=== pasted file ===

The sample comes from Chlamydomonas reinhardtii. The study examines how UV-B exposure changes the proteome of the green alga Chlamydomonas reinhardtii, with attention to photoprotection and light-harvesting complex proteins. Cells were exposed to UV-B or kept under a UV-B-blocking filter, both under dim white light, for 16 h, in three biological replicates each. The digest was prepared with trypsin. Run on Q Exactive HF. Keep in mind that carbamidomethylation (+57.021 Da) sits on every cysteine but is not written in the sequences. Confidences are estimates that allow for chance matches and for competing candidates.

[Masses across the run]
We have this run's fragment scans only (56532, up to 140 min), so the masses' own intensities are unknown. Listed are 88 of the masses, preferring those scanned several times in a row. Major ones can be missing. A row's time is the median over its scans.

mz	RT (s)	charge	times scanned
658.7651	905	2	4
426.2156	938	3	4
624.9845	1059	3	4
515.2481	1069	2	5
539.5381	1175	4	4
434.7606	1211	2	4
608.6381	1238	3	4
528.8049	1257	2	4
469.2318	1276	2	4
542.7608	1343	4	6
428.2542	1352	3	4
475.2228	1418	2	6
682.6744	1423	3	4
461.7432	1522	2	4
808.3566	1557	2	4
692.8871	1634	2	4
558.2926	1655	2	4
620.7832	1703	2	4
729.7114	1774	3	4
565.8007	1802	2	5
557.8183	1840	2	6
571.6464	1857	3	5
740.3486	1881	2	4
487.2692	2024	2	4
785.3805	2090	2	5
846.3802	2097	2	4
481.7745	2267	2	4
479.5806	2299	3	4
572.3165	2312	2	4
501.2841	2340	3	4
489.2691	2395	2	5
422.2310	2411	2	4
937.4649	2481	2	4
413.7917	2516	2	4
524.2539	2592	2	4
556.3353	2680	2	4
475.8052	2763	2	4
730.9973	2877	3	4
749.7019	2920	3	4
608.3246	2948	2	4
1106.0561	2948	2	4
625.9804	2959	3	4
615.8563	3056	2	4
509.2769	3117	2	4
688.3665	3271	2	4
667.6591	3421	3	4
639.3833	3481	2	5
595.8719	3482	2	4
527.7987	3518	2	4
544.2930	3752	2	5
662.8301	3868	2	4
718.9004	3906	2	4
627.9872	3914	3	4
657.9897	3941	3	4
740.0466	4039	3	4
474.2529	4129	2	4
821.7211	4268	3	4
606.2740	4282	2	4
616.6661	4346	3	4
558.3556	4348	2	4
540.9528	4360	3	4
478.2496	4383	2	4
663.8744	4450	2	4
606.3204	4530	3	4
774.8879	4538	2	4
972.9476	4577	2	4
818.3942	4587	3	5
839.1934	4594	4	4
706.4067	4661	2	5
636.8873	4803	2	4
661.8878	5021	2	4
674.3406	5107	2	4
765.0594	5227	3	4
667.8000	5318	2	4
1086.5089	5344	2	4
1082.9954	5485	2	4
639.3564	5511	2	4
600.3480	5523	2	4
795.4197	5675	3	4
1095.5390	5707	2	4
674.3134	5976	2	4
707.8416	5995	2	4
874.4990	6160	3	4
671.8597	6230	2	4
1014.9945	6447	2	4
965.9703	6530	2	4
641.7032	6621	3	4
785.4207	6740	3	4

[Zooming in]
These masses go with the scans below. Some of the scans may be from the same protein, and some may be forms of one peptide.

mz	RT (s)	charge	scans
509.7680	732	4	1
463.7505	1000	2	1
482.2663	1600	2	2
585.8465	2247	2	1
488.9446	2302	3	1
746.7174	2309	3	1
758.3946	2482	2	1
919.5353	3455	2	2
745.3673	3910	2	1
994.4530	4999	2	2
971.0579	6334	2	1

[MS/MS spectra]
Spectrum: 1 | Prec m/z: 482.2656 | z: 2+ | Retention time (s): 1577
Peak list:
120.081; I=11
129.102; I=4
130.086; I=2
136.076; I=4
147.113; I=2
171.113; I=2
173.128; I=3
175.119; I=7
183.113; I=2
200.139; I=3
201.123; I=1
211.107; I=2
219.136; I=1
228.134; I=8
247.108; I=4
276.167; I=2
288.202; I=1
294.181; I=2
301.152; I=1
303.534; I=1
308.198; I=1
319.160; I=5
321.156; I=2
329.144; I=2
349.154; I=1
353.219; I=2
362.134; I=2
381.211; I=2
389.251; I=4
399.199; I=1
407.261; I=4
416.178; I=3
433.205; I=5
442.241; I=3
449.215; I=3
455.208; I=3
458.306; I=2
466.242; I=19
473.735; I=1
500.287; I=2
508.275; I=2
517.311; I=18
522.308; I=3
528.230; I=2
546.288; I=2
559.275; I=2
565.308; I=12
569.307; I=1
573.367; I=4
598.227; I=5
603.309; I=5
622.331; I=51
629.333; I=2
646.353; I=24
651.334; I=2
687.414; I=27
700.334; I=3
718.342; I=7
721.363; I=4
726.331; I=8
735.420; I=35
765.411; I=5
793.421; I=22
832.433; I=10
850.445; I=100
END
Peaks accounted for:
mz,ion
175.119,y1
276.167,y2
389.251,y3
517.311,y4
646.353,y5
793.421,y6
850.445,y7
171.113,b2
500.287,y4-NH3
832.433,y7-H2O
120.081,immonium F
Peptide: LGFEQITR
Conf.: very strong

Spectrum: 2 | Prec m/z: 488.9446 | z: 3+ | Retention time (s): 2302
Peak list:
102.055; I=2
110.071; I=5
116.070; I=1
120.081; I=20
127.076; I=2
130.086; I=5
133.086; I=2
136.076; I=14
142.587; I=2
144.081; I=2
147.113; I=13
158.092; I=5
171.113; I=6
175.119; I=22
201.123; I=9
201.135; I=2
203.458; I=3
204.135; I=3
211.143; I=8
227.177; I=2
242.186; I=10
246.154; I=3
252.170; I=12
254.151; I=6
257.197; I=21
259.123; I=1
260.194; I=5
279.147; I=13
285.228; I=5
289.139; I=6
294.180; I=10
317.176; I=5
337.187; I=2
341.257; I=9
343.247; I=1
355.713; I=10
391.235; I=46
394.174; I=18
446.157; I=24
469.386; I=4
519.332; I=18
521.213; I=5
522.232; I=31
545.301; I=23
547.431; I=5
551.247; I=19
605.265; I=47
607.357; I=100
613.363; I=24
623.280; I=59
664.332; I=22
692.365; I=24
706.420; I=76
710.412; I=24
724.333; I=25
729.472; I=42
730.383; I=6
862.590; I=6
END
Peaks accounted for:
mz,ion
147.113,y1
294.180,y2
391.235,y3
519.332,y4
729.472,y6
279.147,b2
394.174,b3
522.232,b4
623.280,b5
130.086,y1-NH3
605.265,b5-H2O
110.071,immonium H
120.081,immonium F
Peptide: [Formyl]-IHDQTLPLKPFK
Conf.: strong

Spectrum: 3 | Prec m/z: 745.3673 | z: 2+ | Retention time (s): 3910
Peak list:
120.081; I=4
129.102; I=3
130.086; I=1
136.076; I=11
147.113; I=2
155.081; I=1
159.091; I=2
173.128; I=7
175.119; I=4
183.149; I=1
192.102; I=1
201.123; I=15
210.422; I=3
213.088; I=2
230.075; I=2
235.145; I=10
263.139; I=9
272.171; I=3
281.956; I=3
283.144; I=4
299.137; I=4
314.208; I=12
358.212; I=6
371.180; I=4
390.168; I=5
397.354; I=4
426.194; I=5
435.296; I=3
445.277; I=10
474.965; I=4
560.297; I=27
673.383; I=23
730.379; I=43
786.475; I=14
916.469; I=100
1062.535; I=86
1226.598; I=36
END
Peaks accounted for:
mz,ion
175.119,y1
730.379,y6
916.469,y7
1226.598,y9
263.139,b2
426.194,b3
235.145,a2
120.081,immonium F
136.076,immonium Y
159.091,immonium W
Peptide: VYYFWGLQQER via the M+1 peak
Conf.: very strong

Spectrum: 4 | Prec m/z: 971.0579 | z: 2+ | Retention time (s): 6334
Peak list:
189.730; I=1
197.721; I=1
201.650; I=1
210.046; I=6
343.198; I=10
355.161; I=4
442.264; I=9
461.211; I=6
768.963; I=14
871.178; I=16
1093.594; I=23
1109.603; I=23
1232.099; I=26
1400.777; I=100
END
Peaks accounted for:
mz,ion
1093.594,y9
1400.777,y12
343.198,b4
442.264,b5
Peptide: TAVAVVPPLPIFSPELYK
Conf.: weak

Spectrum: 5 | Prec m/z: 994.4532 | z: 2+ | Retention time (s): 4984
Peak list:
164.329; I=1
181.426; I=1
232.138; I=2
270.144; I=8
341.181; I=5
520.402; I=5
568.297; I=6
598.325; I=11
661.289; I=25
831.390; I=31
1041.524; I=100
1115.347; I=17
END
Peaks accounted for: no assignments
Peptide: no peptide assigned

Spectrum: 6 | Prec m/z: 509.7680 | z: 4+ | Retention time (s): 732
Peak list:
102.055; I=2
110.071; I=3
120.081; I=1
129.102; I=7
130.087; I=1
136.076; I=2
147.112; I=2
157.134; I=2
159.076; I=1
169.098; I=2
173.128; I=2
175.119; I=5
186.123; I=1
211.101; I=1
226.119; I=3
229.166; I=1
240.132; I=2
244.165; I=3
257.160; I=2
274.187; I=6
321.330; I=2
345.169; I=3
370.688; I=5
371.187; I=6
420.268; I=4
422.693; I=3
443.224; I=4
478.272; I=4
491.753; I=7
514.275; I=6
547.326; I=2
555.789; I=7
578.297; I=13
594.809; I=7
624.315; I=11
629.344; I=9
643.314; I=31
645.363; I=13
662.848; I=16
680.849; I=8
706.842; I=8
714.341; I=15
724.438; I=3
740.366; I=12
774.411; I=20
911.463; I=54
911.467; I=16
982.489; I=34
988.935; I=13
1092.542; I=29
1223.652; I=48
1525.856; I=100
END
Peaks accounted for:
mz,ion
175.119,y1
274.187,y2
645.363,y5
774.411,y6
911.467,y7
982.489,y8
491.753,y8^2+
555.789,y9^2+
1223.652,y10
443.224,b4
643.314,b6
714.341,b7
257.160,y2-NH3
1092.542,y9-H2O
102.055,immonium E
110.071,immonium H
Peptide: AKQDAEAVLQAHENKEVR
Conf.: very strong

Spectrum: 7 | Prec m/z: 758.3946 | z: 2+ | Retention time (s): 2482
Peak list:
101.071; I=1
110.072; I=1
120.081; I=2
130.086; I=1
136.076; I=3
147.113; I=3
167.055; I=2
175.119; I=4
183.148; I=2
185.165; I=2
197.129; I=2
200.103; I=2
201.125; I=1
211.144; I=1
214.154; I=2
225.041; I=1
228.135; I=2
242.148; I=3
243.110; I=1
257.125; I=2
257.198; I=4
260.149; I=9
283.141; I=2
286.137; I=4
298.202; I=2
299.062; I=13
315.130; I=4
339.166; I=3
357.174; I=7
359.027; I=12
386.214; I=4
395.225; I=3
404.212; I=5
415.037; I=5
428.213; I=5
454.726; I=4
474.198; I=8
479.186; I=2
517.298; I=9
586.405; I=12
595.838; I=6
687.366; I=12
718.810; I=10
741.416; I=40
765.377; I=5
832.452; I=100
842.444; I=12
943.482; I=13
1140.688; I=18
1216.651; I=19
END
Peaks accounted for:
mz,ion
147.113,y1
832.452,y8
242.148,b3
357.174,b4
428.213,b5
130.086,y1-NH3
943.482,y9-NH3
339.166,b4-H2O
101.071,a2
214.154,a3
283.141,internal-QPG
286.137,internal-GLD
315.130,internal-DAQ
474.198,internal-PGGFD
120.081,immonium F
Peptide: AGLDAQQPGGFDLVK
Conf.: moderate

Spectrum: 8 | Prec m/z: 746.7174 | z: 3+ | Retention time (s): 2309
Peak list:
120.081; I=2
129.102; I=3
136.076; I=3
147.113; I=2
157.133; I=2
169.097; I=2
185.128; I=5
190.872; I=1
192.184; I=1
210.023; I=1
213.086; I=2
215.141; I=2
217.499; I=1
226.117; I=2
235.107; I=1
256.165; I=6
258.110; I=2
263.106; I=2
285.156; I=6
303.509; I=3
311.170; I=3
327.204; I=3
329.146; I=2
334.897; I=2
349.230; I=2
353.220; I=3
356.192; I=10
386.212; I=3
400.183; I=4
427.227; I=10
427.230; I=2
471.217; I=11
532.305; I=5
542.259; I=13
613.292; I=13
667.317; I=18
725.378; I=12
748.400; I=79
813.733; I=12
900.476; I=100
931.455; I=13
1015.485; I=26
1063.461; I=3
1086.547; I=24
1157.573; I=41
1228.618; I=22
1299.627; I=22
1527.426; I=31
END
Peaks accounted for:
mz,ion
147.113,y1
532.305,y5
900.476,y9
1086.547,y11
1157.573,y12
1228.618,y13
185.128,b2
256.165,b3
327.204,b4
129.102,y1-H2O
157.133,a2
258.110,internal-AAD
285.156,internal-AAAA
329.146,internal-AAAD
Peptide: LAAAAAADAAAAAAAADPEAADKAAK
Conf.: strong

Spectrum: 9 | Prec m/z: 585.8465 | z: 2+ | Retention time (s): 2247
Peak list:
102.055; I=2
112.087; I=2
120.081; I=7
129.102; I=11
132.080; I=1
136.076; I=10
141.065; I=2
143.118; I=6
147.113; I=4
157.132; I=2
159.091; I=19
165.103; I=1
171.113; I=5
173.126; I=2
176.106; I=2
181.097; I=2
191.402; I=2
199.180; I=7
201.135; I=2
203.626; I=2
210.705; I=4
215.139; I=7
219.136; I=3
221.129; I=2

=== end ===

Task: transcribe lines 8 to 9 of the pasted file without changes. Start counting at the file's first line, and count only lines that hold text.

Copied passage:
515.2481	1069	2	5
539.5381	1175	4	4